By the Consensus document of the Barány Society and the International Headache Society on the diagnostic criteria of vestibular migraine, the diagnostic criteria of vestibular migraine are:[8]

  1. At least 5 episodes with vestibular symptoms of moderate or severe intensity, lasting 5 minutes to 72 hours
  2. Current or previous history of migraine with or without aura according to the International Classification of Headache Disorders (ICHD)
  3. One or more migraine features with at least 50% of the vestibular episodes:
    • headache with at least two of the following characteristics: one sided location, pulsaing quality, moderate or severe pain intensity, aggravation by routine physical activity
    • photophobia and phonophobia
    • visual aura
  4. Not better accounted for by another vestibular or ICHD diagnosis

The diagnostic criteria of probable vestibular migraine are:

  1. At least 5 episodes with vestibular symptoms of moderate or severe intensity, lasting 5 minutes to 72 hours
  2. Only one of the criteria B and C for vestibular migraine is fulfilled (migraine history or migraine features during the episode)
  3. Not better accounted for by another vestibular or ICHD diagnosis


Benign paroxysmal positional vertigo
Migraine is commonly associated with BPPV, the most common vestibular disorder in patients presenting with dizziness. The two may be linked by genetic factors or by vascular damage to the labyrinth.[5]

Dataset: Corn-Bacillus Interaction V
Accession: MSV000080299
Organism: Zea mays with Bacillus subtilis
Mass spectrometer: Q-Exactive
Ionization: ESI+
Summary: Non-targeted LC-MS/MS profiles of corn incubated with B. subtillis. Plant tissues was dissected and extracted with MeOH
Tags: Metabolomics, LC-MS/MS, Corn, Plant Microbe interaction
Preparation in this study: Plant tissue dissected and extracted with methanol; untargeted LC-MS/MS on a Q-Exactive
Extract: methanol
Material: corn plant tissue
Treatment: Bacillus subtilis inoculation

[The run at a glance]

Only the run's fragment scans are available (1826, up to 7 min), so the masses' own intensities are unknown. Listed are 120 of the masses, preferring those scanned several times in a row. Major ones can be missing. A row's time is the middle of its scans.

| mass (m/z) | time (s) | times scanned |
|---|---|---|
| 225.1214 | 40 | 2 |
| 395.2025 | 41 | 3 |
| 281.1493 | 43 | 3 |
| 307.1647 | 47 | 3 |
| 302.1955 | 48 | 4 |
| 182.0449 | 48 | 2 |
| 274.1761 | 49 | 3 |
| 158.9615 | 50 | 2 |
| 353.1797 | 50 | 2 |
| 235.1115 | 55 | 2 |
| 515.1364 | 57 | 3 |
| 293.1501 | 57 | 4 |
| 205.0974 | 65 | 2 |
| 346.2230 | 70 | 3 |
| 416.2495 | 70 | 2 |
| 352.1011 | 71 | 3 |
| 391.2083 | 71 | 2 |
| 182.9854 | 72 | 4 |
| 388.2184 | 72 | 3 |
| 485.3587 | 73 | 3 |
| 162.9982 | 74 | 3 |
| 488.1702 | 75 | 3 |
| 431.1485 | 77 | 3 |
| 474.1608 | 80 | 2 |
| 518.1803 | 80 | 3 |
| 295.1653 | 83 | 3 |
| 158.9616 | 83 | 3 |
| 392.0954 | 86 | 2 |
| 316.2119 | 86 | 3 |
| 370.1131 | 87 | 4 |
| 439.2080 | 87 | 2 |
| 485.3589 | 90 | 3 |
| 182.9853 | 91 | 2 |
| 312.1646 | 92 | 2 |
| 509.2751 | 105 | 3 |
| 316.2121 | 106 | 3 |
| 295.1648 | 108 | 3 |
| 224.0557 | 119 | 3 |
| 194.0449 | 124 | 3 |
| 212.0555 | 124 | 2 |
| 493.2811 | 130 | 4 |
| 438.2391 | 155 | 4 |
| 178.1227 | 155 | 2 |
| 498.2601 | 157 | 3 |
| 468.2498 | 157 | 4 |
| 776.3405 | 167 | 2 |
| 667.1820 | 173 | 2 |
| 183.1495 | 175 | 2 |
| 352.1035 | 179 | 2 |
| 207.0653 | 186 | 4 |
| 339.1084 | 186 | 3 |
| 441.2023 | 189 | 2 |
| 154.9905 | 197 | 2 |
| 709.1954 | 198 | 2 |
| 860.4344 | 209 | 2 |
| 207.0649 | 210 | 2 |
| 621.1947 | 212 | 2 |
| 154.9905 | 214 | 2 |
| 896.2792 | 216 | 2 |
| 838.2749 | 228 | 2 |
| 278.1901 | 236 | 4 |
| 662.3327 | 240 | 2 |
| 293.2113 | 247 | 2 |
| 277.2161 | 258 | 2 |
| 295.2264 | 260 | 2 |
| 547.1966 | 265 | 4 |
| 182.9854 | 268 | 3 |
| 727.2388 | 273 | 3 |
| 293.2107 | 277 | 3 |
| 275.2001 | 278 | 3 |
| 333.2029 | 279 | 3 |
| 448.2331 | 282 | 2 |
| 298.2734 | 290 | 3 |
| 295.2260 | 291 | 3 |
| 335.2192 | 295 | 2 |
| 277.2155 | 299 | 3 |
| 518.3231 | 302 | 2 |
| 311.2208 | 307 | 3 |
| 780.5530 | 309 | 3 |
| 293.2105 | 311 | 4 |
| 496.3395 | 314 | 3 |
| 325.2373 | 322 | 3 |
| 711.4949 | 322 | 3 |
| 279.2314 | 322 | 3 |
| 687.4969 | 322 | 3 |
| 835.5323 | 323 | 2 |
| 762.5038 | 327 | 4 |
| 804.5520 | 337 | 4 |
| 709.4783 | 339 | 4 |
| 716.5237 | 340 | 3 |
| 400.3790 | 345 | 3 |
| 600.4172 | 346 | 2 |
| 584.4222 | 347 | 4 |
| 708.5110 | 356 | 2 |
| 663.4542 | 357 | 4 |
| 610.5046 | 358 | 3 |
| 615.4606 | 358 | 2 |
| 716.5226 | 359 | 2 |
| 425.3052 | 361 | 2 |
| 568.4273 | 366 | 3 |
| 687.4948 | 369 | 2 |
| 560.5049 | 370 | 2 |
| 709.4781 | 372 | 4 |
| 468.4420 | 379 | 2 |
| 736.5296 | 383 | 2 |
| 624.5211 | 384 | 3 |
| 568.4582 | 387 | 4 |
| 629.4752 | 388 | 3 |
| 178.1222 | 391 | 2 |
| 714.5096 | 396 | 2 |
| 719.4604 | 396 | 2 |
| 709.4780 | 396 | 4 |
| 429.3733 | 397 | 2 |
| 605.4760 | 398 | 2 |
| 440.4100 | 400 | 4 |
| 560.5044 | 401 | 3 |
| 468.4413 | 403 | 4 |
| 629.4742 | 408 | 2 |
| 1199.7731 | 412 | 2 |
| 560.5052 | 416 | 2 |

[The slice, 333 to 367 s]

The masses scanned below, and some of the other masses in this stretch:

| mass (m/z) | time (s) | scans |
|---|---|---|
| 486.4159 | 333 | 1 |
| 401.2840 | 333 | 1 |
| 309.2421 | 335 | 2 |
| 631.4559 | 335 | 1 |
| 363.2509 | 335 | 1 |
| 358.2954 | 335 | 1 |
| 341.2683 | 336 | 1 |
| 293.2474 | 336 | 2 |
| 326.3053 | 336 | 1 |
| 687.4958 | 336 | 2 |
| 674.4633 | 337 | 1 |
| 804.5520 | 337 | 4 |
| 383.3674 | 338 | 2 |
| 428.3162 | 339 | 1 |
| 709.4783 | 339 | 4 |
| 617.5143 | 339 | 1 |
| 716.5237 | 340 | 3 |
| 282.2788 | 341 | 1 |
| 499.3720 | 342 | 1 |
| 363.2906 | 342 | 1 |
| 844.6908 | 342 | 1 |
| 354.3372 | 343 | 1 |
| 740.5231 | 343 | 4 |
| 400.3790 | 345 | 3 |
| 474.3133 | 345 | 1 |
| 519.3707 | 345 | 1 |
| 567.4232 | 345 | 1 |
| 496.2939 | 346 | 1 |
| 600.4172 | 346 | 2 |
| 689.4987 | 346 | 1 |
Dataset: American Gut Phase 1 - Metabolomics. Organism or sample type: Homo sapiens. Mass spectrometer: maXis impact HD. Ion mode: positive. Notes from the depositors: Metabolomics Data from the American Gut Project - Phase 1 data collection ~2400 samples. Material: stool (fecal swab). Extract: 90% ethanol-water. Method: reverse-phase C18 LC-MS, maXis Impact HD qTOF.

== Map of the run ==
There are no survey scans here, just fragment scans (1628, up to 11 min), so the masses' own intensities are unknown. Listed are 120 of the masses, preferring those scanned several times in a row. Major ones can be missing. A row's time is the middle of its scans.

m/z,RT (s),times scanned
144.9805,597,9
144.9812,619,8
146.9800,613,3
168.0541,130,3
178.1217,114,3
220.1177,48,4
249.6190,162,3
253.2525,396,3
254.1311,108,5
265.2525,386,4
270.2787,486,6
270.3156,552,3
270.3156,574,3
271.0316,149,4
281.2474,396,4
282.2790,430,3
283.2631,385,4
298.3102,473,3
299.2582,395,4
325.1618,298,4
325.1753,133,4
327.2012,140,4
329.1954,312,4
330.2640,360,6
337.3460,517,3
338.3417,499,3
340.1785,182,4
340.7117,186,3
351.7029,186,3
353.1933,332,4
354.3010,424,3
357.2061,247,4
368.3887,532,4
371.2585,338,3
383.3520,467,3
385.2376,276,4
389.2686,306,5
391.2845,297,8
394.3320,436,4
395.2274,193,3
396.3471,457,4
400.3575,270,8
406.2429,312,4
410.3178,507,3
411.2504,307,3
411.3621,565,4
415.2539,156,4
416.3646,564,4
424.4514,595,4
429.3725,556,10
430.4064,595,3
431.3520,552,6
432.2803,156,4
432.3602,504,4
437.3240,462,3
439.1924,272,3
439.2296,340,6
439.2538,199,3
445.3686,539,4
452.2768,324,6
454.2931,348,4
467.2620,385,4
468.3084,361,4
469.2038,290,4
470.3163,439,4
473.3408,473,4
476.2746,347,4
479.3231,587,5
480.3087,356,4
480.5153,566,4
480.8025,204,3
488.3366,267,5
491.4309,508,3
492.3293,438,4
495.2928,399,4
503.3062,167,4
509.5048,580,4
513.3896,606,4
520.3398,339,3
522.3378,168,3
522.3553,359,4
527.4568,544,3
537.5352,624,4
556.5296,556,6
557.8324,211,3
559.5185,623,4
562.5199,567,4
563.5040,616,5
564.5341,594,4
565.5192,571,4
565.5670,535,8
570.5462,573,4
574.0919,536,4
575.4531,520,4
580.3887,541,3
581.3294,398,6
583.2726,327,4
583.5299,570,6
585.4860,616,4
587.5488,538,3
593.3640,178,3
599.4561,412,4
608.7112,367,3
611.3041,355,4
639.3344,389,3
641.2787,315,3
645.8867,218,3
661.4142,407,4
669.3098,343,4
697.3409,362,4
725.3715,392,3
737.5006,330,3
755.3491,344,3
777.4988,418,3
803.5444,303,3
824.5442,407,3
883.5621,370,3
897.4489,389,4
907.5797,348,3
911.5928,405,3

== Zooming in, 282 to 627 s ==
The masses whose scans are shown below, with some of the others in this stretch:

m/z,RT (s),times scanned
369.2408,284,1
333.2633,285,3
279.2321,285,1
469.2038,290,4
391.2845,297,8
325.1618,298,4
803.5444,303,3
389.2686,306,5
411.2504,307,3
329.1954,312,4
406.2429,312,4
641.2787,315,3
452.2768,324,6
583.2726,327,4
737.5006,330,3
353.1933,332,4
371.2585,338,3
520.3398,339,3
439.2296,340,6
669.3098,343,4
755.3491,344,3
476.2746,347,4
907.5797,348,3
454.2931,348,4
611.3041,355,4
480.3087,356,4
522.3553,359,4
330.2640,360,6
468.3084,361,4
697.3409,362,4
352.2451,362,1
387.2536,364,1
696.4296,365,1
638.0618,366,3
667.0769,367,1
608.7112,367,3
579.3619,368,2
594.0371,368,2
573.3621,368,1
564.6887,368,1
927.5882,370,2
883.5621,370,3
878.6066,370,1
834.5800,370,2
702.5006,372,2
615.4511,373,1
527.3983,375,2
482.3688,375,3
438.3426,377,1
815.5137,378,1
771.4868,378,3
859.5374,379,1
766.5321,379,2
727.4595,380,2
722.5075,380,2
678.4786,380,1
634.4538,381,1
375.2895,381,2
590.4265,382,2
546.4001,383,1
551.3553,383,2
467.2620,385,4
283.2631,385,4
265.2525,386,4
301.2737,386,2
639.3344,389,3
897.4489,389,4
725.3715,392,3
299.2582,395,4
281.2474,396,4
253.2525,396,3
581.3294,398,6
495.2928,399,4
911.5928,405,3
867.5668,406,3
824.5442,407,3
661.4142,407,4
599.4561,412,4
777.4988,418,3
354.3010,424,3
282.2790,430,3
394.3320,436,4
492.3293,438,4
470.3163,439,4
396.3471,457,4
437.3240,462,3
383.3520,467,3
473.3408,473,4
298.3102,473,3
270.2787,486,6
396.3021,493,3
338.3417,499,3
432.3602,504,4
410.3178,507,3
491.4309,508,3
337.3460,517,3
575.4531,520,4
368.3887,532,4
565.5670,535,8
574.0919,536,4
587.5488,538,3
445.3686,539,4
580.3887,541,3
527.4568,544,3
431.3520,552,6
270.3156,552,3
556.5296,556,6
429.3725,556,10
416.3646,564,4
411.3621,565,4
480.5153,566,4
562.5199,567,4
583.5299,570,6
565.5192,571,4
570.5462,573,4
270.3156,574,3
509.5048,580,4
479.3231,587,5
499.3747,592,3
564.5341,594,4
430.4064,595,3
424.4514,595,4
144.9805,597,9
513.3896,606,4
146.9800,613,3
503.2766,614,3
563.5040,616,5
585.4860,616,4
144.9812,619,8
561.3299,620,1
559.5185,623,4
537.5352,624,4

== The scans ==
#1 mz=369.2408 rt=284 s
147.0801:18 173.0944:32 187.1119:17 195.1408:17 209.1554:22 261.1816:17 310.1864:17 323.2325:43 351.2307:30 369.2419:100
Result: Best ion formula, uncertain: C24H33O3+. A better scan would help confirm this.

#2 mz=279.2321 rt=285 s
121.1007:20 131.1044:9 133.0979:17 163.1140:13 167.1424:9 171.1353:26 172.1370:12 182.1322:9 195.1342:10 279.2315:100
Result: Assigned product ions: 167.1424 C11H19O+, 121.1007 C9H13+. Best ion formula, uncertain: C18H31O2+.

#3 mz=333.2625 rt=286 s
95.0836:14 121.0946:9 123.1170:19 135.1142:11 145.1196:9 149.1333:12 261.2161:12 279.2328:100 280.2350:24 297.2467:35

Ménière's disease
There is an increased prevalence of migraine in patients with Ménière's disease and migraine leads to a greater susceptibility of developing Ménière’s disease. But they can be distinguished. Ménière's disease may go on for days or even years, while migraines typically do not last longer than 24 hours.[5]
Motion sickness
More prevalent in patients with migraine.[5]
Psychiatric syndromes
Dizziness and spinning vertigo are the second most common symptom of panic attacks, and they can also present as a symptom of major depression. Migraine is a risk factor for developing major depression and panic disorder and vice versa.[5]


Treatment of migraine-associated vertigo is the same as the treatment for migraine in general.[9] There is not enough evidence to indicate which medications are most effective for preventing vestibular migraine.[10]


The prevalence of migraine and vertigo is 1.6 times higher in 200 dizziness clinic patients than in 200 age- and sex-matched controls from an orthopaedic clinic. Among the patients with unclassified or idiopathic vertigo, the prevalence of migraine was shown to be elevated. In another study, migraine patients reported 2.5 times more vertigo and also 2.5 more dizzy spells during headache-free periods than the controls.[5]

MAV may occur at any age with a female:male ratio of between 1.5 and 5:1. Familial occurrence is not uncommon. In most patients, migraine headaches begin earlier in life than MAV with years of headache-free periods before MAV manifests.[5]